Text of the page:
Page:Popular Science Monthly Volume 90.djvu/609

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How Paints Are Made

The chemist has changed the paint industry. You don't mix your paints nowadays. You buy them ready mixed

By Henry A. Gardner,

Assistant Director, The Institute of Industrial Research, Washington, D. C.

���No, this is not a soup kitchen. It is a room in a varnish factory where the expensive fossil resins are melted in copper kettles of one hiondred-gallons capacity preparatory to mixing and canning

��THE owner of an average house will probably be surprised to learn that every time he paints it about one hundred and fifty pounds of metallic lead and zinc are used. For that reason, the film of paint that series to protect the wood may be thought of as a metal shell.

The average mix- ed paint contains in ^_ ?^*^J'2f**l*2*^-^^*'*=^«*^

^ . ( 13 an air-ticbt shell protecting the wood

every gallon about ten pounds of lead and zinc that has been transformed into white powders *>y *** = by chemical proc- esses. These white powders, which are called pigments (white lead and white zinc), are ground in linseed oil to produce paints, duced by corroding

��Showing impreg- nation of the wood

��fume which is cooled in long flue pipes. Other forms of white pigments, such as finely ground china clay and talc rock, are used in the paint industry. An almost end- less variety of chemical colors are manu- factured for paint. These colors are made from metals such as lead, zinc, chromium, iron, antimony, cop- per, cobalt and cad- mium, as well as from certain coal tar dyes. Nearly five hundred differ- ent base colors are used by the large paint makers.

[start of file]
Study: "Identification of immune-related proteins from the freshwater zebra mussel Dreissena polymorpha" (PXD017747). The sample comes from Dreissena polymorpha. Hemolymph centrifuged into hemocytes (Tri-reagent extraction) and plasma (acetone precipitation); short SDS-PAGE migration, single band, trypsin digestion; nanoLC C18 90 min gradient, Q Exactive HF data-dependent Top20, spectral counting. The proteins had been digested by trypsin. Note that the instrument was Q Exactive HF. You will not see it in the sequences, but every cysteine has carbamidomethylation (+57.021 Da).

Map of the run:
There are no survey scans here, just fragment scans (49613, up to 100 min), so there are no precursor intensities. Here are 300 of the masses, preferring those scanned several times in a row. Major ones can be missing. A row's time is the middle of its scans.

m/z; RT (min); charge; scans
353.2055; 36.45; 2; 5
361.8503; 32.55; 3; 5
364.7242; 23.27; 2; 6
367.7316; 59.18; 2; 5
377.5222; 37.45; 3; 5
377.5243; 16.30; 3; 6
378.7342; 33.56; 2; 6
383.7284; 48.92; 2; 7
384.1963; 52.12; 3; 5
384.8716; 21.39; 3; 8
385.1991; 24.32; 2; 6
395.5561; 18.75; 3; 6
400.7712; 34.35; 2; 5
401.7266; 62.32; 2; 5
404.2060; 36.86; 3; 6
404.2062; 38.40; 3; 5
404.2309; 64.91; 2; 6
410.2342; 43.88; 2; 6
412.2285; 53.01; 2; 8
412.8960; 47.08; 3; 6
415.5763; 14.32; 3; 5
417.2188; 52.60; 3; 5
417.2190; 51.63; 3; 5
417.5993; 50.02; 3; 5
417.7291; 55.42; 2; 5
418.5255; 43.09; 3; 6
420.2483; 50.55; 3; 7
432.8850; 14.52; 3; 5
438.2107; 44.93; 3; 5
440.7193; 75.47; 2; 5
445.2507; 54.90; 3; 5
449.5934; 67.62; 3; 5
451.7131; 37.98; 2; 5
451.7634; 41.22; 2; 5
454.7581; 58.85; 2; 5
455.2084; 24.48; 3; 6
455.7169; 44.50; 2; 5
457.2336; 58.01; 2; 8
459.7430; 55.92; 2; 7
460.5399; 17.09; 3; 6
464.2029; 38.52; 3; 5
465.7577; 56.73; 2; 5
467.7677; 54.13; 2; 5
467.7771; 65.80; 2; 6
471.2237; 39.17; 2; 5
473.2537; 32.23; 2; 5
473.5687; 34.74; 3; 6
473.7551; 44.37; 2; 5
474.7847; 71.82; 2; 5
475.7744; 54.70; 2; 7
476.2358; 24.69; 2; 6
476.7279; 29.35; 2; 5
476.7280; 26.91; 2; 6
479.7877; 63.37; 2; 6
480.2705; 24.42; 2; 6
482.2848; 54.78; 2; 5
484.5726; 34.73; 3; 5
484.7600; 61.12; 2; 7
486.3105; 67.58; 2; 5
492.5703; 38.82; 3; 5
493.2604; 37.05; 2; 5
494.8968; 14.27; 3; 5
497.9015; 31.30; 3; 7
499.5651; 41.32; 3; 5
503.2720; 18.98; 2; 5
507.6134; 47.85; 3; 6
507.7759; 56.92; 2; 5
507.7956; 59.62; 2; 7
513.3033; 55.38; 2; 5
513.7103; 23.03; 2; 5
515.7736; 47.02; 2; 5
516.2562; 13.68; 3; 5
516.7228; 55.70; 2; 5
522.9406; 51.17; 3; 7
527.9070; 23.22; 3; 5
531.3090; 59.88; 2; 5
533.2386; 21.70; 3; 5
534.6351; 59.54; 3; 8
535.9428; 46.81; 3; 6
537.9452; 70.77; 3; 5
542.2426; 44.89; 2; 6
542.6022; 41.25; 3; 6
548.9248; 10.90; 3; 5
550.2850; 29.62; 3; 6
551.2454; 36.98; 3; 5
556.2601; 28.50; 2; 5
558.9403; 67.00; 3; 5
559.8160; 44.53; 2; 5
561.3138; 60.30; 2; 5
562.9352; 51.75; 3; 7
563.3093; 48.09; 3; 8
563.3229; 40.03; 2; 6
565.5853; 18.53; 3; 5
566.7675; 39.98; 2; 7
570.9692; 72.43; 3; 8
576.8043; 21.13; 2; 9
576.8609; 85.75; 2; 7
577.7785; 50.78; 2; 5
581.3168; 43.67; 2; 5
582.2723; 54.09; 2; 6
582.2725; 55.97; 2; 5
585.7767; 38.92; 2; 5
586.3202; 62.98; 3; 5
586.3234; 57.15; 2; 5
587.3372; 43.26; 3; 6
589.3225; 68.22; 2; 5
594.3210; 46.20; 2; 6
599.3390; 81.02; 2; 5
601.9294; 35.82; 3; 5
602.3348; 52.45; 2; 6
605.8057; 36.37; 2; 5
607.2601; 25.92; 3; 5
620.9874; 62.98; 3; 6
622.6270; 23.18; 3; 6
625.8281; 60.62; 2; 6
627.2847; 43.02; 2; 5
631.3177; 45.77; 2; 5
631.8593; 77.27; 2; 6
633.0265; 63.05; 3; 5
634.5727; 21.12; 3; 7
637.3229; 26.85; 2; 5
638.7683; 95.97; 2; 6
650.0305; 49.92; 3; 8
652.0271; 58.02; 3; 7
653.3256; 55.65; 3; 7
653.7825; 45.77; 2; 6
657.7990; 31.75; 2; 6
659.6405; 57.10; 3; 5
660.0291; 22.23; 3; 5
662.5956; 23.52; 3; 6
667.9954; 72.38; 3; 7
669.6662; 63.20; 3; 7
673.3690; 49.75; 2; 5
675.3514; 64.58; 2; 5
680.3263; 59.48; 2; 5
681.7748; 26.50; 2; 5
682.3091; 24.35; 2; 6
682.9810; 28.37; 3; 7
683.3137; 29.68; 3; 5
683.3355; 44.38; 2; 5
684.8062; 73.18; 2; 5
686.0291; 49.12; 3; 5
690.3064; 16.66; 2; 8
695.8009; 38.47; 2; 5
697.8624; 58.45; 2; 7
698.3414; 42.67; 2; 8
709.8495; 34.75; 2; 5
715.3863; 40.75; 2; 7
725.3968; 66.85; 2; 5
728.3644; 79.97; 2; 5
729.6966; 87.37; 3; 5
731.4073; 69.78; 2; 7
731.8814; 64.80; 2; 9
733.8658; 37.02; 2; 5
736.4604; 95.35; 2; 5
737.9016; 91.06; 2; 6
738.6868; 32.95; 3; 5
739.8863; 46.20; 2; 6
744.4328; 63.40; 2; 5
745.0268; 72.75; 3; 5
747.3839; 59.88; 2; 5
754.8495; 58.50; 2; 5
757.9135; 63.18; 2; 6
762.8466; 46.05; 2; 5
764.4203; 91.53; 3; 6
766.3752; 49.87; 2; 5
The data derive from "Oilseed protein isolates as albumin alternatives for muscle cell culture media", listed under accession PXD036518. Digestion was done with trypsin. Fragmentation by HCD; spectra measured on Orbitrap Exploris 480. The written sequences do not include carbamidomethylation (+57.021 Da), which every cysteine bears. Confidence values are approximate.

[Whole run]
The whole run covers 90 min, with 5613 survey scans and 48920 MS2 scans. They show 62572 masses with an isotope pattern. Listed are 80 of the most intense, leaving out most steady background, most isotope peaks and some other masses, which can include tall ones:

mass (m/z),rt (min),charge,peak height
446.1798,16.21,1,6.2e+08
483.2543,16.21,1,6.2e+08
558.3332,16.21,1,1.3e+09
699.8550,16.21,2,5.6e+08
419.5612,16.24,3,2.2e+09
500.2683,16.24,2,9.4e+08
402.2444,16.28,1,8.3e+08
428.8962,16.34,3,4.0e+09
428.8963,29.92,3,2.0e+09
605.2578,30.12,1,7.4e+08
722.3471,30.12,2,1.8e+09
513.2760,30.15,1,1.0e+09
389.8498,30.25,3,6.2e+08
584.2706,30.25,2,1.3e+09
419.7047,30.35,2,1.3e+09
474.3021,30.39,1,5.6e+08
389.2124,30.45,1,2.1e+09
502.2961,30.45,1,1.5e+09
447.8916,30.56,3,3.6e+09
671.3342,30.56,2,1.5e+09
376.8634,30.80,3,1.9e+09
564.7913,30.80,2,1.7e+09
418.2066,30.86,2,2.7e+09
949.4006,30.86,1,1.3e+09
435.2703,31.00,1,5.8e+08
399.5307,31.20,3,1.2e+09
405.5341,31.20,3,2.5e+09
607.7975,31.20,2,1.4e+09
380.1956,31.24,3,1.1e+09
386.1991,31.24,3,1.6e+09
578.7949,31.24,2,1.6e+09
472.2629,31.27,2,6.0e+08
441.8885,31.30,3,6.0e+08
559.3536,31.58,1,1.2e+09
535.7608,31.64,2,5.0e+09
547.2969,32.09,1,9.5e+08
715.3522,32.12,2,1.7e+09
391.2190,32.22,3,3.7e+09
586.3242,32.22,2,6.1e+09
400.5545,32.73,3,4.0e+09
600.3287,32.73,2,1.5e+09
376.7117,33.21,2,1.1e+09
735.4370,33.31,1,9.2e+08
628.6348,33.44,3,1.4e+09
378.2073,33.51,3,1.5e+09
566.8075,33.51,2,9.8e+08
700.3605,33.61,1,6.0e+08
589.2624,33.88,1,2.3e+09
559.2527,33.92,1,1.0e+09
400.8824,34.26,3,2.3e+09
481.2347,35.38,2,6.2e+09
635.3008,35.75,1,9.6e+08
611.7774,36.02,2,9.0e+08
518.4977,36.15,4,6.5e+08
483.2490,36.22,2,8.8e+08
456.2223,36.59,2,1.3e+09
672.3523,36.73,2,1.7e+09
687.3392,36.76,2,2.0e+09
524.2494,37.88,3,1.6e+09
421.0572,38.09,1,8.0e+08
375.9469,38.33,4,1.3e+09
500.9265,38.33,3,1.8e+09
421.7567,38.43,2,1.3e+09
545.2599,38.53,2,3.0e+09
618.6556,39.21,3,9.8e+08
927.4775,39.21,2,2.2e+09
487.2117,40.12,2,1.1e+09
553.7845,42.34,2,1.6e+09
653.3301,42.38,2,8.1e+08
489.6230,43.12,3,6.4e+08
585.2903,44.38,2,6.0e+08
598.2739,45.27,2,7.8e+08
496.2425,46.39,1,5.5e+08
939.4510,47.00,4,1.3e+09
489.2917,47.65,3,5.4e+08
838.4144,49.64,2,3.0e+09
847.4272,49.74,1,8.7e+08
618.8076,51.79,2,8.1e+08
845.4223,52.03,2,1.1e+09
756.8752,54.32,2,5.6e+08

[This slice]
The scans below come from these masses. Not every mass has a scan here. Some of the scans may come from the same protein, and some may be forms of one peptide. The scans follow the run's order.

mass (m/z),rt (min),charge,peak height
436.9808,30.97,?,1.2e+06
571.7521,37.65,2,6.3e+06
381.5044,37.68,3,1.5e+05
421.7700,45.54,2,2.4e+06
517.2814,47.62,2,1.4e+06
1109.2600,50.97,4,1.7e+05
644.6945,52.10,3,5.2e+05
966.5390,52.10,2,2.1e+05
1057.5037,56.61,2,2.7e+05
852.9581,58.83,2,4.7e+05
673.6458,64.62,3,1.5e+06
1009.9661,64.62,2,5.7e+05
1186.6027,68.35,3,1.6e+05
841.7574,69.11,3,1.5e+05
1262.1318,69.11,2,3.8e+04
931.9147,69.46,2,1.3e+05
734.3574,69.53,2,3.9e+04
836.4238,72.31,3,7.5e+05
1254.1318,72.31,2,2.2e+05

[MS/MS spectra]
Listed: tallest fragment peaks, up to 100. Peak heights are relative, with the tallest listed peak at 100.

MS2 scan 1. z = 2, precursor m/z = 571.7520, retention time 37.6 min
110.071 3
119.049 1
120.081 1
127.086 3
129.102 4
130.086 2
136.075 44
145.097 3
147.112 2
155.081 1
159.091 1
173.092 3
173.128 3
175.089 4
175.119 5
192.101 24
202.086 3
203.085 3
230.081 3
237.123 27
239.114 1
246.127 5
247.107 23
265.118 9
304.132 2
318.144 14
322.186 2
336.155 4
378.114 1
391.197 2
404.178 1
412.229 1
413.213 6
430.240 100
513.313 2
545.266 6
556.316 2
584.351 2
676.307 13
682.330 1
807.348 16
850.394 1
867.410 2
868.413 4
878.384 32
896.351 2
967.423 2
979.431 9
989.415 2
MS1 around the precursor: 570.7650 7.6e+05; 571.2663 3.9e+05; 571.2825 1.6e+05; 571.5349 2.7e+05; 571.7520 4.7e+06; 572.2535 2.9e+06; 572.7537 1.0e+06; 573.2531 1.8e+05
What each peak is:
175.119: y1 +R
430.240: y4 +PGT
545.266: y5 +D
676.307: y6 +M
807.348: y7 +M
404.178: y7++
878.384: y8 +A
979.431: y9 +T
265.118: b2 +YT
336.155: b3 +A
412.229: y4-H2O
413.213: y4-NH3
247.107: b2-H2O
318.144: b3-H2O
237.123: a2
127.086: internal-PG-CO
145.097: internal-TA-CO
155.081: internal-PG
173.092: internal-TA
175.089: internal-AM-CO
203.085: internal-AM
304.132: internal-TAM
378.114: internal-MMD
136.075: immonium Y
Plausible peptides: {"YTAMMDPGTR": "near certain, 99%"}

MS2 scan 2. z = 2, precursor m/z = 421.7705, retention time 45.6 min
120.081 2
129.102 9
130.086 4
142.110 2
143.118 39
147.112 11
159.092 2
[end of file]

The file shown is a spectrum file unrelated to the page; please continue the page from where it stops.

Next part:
���Cross- section of a block of wood showing impregnation of the wood by the paint

��White lead is pro- metallic lead with vinegar and gases or by subliming lead ores in special furnaces. VVhite zinc is produced by heating zinc ores with coal. At a high temperature the zinc forms a white smoky

��Paints are Mixed Like Dough

In making paints, the white pigments are mixed in proper quantities with linseed oil in large mi.xers containing revolving knife blades and stirrers, such as are used in a bakery for mixing bread dough. The paste formed is then run through mills con- taining closely set revolving plates of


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